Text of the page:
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Health Protocols

Gallstones

What are Gallstones?

Gallstones are hard deposits formed from bile components in the gallbladder or bile ducts. Gallstones are most commonly formed when there is an excess of cholesterol in the bile, causing it to crystallize. Blockages caused by gallstones can cause moderate to severe pain, and can lead to several complications, including inflammation of the gallbladder and infection of the bile ducts. Gallstones are also linked to increased risk of certain cancers and cardiovascular diseases.

For many, gallstone formation is linked with a typical western diet consisting of high amounts of cholesterol and saturated fats.

Natural integrative interventions like vitamin C and omega-3 fatty acids may help reduce the risk of gallstone formation.

What Increases Gallstone Risk?

  • A western diet high in saturated fats and cholesterol and low in fiber is one of the strongest risk factors.
  • Age
  • Gender – women are more likely than men to develop cholesterol gallstones.
  • Ethnicity – native North and South Americans and Mexican Americans have a higher risk.
  • Genetic predisposition
  • Obesity
  • Rapid weight loss, prolonged fasting, and weight cycling
  • Total parenteral nutrition (TPN, ie, all nutrition is derived intravenously)
  • Medications including female hormones and thiazide diuretics (mainly used to treat high blood pressure)
  • Sedentary lifestyle
  • Other diseases and conditions such as metabolic syndrome, celiac disease, and some liver diseases

What are the Signs and Symptoms of Gallstones?

  • Biliary pain (acute, severe pain in the upper-right or upper-mid region of the abdomen)
  • Biliary pain that lasts more than 24 hours and is accompanied by nausea, fever, or jaundice can indicate a complication associated with gallstones and warrants emergent evaluation.

What are the Conventional Medical Treatments for Gallstones?

  • Gallbladder removal (cholecystectomy)
  • Ursodeoxycholic acid may be an alternative to surgery for small, cholesterol-rich gallstones, but can take years to completely dissolve them.
  • Other interventions including combination procedures to remove stones from the common bile duct, stone fragmentation, and balloon dilation of the bile duct opening.

What Novel and Emerging Therapies Appear Promising for Gallstones?

  • The anti-diabetes medication metformin
  • Cholesterol-lowering medications such as statins and ezetimibe (Zetia)
  • Surgical advances, including natural orifice transluminal endoscopic surgery (NOTES)

What Dietary and Lifestyle Changes Can Help Relieve Gallstones?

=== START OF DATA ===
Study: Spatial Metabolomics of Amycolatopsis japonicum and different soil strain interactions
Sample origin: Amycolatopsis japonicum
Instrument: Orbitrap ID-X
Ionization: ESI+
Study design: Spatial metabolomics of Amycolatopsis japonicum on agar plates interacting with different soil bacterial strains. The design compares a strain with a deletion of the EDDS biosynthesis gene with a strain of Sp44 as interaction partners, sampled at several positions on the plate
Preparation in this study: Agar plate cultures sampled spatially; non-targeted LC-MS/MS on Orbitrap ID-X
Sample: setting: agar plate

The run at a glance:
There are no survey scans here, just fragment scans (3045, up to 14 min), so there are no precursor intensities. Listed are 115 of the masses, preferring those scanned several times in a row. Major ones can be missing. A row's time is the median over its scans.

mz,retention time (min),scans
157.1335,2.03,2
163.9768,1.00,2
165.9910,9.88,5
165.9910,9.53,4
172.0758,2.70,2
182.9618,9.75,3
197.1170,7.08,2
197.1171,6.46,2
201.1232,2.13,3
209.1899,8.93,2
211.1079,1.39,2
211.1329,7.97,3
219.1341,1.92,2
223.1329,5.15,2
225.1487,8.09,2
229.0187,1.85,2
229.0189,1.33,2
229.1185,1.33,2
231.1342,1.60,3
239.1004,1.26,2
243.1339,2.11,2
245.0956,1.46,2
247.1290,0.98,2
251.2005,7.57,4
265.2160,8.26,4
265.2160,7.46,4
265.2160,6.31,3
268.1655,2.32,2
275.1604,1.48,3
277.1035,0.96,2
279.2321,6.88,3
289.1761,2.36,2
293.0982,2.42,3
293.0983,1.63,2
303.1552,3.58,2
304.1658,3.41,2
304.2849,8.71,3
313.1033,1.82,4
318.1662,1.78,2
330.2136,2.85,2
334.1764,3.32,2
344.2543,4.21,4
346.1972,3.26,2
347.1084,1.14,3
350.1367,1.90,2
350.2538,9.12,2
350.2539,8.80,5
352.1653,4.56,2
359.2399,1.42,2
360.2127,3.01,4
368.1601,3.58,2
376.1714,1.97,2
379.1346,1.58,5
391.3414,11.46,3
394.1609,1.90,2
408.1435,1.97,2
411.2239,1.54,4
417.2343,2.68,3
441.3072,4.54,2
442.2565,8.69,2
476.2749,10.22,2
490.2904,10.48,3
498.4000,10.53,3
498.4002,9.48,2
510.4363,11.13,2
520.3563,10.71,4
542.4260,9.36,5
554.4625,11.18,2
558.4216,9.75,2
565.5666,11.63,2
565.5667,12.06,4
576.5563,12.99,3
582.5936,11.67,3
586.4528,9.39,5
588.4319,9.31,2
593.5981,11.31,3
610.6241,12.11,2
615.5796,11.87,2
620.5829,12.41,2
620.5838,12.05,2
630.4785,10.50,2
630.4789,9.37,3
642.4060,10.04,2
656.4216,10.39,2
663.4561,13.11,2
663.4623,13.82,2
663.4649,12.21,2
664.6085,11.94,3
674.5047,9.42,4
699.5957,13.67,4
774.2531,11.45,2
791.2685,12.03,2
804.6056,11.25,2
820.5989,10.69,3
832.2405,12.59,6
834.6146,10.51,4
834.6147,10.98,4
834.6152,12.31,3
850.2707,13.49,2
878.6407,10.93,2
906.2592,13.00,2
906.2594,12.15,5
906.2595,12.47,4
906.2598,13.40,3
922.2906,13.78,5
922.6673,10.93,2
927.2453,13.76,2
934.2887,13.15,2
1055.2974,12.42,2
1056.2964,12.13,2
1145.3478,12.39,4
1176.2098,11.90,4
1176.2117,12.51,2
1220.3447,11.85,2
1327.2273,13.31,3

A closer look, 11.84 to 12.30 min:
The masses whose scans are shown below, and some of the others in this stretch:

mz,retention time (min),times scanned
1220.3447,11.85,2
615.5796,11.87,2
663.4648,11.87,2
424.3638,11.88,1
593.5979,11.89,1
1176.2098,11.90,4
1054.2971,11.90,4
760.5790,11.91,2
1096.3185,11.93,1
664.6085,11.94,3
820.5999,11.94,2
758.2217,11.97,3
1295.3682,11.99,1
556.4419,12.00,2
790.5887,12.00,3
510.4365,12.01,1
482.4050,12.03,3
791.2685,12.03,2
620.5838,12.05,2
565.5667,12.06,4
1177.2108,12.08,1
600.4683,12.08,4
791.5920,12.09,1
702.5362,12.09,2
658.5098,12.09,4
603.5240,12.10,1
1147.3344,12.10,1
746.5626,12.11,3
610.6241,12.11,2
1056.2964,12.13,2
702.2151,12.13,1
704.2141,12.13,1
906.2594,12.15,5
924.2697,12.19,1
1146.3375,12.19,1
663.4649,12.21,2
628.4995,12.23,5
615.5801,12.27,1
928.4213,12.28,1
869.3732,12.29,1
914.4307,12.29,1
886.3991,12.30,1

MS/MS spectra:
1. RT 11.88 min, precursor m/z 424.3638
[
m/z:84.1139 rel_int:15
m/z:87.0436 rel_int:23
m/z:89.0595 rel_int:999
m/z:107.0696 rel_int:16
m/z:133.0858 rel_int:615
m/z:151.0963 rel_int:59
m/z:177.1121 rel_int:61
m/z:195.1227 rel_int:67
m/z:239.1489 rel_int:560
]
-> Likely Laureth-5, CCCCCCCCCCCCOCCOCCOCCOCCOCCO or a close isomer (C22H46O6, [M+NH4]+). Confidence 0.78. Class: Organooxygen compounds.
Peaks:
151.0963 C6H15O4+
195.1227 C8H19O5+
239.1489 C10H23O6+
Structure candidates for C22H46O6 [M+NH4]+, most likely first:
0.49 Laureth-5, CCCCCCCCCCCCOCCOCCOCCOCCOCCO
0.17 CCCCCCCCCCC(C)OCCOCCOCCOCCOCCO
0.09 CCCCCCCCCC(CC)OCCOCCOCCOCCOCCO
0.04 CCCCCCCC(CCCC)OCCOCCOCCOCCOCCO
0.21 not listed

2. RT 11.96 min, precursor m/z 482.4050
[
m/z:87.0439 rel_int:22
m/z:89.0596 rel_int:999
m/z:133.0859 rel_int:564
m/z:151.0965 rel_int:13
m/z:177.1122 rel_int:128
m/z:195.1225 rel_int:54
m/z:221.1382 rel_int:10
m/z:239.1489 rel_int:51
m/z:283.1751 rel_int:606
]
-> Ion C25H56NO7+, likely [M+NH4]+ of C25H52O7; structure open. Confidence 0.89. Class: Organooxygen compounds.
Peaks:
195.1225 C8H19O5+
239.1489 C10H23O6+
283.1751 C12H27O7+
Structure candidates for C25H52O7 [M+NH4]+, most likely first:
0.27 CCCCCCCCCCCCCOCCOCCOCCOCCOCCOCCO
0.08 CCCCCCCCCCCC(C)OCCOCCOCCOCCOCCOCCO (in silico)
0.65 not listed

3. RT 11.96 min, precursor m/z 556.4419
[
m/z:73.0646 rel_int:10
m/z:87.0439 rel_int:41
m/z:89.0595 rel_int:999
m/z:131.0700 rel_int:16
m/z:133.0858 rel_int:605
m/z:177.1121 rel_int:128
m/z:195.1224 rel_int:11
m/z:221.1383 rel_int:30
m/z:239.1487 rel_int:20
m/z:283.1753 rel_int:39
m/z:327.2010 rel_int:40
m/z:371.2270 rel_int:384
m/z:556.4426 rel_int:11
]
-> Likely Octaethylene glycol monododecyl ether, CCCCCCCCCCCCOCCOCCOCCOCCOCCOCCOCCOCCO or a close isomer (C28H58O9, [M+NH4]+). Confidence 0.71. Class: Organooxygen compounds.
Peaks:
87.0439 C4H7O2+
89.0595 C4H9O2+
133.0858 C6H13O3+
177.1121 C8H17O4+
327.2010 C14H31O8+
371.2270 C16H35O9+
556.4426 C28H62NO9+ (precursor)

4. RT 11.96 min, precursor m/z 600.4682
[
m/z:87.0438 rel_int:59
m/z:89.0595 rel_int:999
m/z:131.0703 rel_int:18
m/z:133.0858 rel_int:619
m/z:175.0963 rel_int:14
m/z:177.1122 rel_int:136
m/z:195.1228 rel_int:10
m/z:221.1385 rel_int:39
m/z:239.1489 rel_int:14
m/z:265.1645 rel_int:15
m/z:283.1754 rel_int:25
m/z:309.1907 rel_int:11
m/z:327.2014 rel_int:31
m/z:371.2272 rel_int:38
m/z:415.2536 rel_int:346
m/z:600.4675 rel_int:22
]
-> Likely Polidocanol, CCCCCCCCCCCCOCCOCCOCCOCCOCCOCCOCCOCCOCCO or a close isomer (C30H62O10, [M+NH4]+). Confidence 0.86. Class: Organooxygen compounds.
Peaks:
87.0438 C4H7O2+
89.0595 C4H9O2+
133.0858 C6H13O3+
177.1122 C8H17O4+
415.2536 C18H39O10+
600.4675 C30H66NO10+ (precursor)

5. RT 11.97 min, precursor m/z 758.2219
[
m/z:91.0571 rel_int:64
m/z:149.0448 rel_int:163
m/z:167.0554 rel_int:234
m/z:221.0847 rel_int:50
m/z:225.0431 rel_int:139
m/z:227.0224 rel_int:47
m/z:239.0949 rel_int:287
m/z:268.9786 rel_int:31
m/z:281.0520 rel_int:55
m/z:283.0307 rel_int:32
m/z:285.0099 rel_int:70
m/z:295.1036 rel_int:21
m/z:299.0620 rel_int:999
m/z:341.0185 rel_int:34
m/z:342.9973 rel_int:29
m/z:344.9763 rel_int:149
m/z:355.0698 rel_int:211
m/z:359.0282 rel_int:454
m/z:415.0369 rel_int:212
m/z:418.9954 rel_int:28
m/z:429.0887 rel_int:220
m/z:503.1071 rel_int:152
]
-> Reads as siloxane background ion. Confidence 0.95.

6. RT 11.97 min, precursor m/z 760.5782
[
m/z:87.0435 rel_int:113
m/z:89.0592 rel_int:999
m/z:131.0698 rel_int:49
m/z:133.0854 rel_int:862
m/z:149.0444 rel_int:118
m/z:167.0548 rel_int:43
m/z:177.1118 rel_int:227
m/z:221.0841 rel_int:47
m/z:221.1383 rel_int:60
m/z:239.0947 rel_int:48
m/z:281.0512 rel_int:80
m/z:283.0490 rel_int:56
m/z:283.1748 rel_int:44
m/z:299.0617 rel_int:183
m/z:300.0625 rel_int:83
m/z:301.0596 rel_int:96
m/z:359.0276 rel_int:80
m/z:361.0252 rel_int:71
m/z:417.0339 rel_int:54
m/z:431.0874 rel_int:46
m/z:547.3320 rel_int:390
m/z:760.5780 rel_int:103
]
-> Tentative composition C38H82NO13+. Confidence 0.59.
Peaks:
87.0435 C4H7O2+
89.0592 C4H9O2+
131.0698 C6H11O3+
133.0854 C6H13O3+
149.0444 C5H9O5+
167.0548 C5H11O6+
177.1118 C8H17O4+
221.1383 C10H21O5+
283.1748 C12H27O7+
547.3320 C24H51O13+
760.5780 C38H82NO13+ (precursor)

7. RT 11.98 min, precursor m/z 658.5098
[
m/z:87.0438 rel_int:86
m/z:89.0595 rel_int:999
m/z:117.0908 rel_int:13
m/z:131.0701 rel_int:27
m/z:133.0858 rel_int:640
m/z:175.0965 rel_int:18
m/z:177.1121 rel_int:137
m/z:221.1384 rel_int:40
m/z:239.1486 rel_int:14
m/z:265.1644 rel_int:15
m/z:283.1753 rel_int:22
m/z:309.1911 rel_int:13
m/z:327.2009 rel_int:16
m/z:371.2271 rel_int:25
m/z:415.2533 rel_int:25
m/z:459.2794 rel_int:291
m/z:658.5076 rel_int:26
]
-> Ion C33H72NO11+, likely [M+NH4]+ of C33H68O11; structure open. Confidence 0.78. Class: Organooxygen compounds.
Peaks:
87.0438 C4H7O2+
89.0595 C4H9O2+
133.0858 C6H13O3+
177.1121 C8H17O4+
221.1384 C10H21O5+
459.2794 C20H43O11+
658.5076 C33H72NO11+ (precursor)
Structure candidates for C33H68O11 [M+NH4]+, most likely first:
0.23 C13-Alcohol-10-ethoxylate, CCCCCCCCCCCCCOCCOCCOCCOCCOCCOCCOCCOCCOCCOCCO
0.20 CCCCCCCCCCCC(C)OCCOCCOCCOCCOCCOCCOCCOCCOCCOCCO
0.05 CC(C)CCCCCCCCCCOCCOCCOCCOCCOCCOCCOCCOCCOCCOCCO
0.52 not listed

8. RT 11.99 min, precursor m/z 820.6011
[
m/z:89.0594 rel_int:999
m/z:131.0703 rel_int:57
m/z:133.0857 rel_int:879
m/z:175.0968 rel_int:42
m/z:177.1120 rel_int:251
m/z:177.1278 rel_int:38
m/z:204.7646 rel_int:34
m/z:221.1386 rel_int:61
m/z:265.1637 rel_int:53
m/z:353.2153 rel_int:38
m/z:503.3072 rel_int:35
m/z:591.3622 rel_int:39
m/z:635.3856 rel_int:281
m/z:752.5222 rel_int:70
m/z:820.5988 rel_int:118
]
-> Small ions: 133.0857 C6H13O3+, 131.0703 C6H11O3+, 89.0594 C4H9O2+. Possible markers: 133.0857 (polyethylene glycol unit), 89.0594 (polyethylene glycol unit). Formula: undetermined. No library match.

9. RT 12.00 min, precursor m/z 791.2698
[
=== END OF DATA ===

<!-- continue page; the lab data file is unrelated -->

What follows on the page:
• A diet rich in fiber, plant proteins, fruits and vegetables, and mono- and polyunsaturated fats can protect against gallstone formation.
  • Weight loss reduces the risk of gallstones in obese individuals, but rapid weight loss can increase the risk. Someone who wishes to lose weight to decrease the risk of gallstones should try to control their rate of weight loss by modestly restricting calories and keeping a small amount of fat in their diet.
  • The addition of certain foods, including coffee, tea, nuts, and dietary spices may reduce the risk of gallstones.
  • At least 2‒3 hours of exercise each week can reduce the risk of cholecystectomy by about 20%.

What Natural Interventions May Be Beneficial for Gallstones?

  • Vitamin C. Vitamin C decreases oxidative stress, a contributing factor in gallstone formation. Low vitamin C intake has been linked with increased cholesterol concentration in bile, and a study showed regular vitamin C users were 66% less likely to have gallstones than those who did not use it.
  • Fish oil and omega-3 fatty acids. Fish oils and omega-3 fatty acids may prevent gallstone formation by preventing crystallization. Supplementation with omega-3 fats was also shown to attenuate the risk of developing gallstones due to rapid weight loss.
  • S-adenosylmethionine (SAMe). SAMe has been shown to improve bile flow in people with certain liver diseases. It also may decrease the level of cholesterol in the bile.
  • Curcumin. Curcumin, a polyphenolic compound extracted from turmeric, may reduce the chance of gallstones forming by improving cholesterol and lipid metabolism. It can also reduce postoperative pain following a cholecystectomy. However, people with bile duct obstructions should avoid curcumin because it may promote gallbladder contraction.
  • Other natural interventions that may help reduce the risk of gallstone formation include iron (in those with iron deficiencies), vitamin E, epigallocatechin gallate (EGCG, a flavonoid found in green tea), melatonin, and milk thistle.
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